Dave Rolanti hustles down the bar on a busy Friday afternoon at Offshore Ale Co. with two beers. In the first, he pops in a straw, in the second, he pours in a touch of grenadine. He slides them toward two of his quirkier customers and heads off to fill the next order.

Now that’s a bartender with a good memory.

So what makes a good bartender?

A good memory is certainly one of the necessary attributes to sling drinks on Martha’s Vineyard.

There are lots of others.

Take discretion. There are times when a bartender’s memory is best kept to himself. Like when you walk in with somebody he doesn’t know. It might be the better part of valor for the bartender not to let on that he knows your regular drink, or worse yet, have it waiting on the bar before you even step up.

Awareness is another necessary attribute.

“A good bartender has very good situational awareness of his bar,” Rolanti said. “They know when someone needs a drink, they know who needs what drink, and they’re also very attentive to their patrons, and the service bar as well.”

On the Island especially, it also helps to be fast and accurate. July and August, when Martha’s Vineyard fills to the brim with visitors of every stripe, test the patience of everyone. Imagine being a bartender, maybe on a third double shift in a row, with customers pouring in the door who are unfamiliar with your drink menu and probably don’t know what they want.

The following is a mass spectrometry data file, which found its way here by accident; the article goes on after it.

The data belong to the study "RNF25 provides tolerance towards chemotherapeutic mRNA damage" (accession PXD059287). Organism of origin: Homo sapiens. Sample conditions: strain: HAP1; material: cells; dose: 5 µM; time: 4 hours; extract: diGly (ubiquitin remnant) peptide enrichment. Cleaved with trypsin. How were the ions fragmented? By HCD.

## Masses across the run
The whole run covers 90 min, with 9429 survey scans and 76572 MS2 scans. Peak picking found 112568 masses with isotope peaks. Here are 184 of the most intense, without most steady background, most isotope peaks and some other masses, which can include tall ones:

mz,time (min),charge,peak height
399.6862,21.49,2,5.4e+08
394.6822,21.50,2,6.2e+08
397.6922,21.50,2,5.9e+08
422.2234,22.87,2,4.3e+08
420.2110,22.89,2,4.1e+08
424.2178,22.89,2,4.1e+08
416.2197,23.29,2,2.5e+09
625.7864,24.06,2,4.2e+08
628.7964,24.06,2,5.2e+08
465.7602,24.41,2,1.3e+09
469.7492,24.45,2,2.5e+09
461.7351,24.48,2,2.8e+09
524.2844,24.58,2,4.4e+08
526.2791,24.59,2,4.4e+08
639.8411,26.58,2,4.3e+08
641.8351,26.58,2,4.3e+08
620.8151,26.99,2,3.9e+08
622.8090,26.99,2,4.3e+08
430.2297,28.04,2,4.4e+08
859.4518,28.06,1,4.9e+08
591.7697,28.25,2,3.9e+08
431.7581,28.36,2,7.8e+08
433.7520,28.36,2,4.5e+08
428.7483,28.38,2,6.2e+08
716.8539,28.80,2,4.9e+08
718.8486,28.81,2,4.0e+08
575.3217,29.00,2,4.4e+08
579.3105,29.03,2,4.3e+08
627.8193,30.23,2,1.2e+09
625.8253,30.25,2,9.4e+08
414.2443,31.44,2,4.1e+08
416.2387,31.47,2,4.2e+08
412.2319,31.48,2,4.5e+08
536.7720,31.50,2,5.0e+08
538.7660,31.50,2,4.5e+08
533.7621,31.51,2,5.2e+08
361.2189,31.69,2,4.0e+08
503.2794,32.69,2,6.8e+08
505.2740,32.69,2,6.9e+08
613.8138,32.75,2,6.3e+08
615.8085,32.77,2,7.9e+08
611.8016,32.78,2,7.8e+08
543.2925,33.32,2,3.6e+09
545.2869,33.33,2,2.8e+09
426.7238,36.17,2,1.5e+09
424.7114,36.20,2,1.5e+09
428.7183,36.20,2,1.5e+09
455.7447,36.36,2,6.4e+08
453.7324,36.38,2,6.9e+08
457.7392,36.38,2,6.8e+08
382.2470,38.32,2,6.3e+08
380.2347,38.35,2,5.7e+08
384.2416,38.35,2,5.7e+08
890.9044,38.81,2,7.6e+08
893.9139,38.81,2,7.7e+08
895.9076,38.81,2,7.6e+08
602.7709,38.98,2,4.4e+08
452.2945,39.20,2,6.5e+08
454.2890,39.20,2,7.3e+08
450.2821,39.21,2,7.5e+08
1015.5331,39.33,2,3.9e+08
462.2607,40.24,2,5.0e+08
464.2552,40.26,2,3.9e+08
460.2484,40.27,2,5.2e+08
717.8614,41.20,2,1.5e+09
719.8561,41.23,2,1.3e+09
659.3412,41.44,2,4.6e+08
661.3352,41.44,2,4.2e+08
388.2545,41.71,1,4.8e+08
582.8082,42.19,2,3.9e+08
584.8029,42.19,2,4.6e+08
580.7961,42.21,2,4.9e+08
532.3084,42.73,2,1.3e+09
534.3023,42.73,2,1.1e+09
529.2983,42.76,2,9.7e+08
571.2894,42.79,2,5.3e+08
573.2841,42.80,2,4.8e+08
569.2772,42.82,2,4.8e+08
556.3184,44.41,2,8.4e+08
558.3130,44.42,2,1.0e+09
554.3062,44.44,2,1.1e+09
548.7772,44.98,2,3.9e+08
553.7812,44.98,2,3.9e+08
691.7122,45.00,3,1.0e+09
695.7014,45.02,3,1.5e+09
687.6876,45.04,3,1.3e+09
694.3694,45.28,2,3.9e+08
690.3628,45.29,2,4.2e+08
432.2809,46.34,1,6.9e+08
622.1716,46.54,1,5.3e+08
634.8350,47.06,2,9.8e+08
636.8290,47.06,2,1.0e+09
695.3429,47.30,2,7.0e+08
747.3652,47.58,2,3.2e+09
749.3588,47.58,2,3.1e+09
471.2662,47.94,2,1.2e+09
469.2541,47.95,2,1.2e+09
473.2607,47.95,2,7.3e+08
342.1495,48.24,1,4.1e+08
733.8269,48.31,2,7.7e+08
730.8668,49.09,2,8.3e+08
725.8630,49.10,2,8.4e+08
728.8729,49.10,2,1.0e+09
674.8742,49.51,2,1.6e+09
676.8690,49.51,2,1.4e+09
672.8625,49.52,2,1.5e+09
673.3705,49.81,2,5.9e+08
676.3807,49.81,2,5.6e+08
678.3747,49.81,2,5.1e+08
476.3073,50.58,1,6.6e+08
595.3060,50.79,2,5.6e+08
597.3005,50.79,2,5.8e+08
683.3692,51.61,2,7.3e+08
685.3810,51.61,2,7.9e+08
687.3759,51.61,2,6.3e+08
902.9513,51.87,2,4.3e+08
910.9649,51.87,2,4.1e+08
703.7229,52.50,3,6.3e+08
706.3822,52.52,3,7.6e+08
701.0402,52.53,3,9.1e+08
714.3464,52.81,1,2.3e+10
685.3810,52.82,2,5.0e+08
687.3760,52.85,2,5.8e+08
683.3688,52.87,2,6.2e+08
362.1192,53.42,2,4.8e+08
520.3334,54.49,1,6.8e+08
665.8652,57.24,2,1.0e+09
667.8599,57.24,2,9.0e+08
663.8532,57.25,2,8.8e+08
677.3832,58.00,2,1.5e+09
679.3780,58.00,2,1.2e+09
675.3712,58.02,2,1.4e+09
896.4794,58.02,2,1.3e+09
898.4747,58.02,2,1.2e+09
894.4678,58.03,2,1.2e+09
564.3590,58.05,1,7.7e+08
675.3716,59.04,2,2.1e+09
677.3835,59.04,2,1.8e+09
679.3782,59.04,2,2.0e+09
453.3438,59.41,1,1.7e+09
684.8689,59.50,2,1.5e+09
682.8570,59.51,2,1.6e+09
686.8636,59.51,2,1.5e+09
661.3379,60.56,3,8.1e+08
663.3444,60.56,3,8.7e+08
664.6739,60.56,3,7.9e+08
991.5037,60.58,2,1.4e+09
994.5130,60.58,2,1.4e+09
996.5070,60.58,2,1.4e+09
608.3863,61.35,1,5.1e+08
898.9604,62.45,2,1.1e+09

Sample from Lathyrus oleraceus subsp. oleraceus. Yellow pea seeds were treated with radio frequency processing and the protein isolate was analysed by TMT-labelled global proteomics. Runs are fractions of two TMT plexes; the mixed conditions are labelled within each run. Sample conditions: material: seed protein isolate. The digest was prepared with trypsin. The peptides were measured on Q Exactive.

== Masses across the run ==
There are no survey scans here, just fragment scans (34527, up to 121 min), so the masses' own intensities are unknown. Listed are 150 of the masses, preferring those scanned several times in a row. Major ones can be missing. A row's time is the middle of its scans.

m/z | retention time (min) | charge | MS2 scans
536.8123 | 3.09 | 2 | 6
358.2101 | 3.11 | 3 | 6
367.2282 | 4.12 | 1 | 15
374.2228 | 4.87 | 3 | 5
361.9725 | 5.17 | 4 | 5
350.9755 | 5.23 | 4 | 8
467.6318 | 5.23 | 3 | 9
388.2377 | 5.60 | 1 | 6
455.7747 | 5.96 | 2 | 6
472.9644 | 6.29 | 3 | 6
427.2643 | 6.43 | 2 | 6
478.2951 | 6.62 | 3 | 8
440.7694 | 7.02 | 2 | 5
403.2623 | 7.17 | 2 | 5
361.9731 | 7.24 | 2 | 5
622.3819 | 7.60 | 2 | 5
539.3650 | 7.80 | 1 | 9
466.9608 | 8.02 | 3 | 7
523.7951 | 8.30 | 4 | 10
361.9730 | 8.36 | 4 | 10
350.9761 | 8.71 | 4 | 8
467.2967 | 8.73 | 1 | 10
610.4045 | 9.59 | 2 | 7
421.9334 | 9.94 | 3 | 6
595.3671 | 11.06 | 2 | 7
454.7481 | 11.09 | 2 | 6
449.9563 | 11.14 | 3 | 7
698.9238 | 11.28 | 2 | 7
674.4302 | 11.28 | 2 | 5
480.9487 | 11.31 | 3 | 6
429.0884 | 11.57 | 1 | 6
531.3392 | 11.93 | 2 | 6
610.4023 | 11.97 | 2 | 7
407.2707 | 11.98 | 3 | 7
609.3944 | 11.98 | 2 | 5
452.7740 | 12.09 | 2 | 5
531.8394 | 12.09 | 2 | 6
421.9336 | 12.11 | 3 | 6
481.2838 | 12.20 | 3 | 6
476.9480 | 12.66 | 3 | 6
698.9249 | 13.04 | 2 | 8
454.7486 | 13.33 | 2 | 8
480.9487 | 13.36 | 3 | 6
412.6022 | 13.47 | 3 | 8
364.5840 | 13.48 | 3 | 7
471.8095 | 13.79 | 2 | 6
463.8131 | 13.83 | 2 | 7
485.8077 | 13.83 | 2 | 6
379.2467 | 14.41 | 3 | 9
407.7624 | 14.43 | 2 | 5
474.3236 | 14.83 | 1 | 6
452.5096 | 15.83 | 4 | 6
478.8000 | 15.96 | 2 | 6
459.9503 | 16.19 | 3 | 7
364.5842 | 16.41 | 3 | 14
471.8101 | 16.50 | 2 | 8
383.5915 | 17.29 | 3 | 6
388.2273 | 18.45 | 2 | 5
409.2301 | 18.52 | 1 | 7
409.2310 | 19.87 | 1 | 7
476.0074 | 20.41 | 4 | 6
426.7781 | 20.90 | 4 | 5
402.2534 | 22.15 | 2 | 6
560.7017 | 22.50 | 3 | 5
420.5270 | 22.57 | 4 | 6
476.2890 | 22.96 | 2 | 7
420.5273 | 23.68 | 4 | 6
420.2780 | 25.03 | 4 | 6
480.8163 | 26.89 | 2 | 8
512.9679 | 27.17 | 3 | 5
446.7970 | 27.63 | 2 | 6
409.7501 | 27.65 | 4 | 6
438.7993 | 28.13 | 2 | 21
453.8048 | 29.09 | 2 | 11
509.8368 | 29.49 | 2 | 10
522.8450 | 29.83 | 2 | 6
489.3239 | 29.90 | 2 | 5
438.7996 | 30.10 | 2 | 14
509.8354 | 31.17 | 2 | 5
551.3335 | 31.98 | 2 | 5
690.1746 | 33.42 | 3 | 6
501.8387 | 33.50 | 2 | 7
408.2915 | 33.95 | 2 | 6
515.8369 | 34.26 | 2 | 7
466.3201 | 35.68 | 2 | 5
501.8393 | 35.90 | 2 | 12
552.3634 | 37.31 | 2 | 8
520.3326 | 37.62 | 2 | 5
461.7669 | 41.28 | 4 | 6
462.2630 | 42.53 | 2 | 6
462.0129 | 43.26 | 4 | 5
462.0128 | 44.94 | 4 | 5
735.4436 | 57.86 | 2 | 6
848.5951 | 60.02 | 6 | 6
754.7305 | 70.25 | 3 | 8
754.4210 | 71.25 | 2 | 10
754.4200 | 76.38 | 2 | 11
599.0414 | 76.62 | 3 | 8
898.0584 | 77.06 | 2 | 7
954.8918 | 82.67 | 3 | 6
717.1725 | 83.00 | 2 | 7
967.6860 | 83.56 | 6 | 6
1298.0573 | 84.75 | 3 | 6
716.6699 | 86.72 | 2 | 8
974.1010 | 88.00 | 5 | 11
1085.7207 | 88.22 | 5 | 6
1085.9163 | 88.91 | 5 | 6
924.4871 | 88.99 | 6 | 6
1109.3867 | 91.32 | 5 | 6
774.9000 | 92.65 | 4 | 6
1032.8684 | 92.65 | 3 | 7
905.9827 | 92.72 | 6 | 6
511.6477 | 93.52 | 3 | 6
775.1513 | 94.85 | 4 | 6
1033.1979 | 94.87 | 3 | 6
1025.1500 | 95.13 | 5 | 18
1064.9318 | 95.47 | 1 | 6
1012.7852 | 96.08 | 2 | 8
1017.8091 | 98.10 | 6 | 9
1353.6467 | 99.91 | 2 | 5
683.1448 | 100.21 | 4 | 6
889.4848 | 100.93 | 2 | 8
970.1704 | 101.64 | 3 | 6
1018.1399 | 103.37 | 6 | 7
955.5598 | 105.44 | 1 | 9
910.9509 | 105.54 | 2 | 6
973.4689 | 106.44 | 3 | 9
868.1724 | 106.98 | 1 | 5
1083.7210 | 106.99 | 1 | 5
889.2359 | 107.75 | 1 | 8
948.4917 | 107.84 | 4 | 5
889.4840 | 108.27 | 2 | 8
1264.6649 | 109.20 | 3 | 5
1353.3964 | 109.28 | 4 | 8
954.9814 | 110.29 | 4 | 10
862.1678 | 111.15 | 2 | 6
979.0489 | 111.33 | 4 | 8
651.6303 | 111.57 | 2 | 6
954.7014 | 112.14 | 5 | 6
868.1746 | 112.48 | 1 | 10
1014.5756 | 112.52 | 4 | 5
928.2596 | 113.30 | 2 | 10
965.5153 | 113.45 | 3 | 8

“In the summertime you’re full on, so its harder to sit and talk to someone,” Rolanti said. “You have to keep in mind you’re not rude to somebody, or appearing rude.”

Sometimes a bartender needs to be creative with the ingredients he or she puts in a drink. That doesn’t necessarily mean an exotic liquor or an unusual garnish.

I know a very good bartender who mixes a perfect martini. When she mixes them for my friend, who shall go unnamed, the martini contains a healthy pour of Hendrick’s gin, a whiff of good French vermouth, and three olives on a little skewer.

His second martini is a picture perfect copy of the first.

On his third martini, completely unbeknownst to him, she skips the gin and makes it with water. He gets home safe. He never complains. 

But perhaps the most important character trait of a good bartender is confidence. A busy bar can be on the edge of anarchy for hours at a time. One cranky customer, one demanding drinker, one patron who should have gone home a drink ago can push the scene over the edge.

“You have to be confident, you have to make the rules,” Rolanti said. “We’re gonna keep the peace here. It’s like a little country, we all need to get along and we’re all going to have a good time.”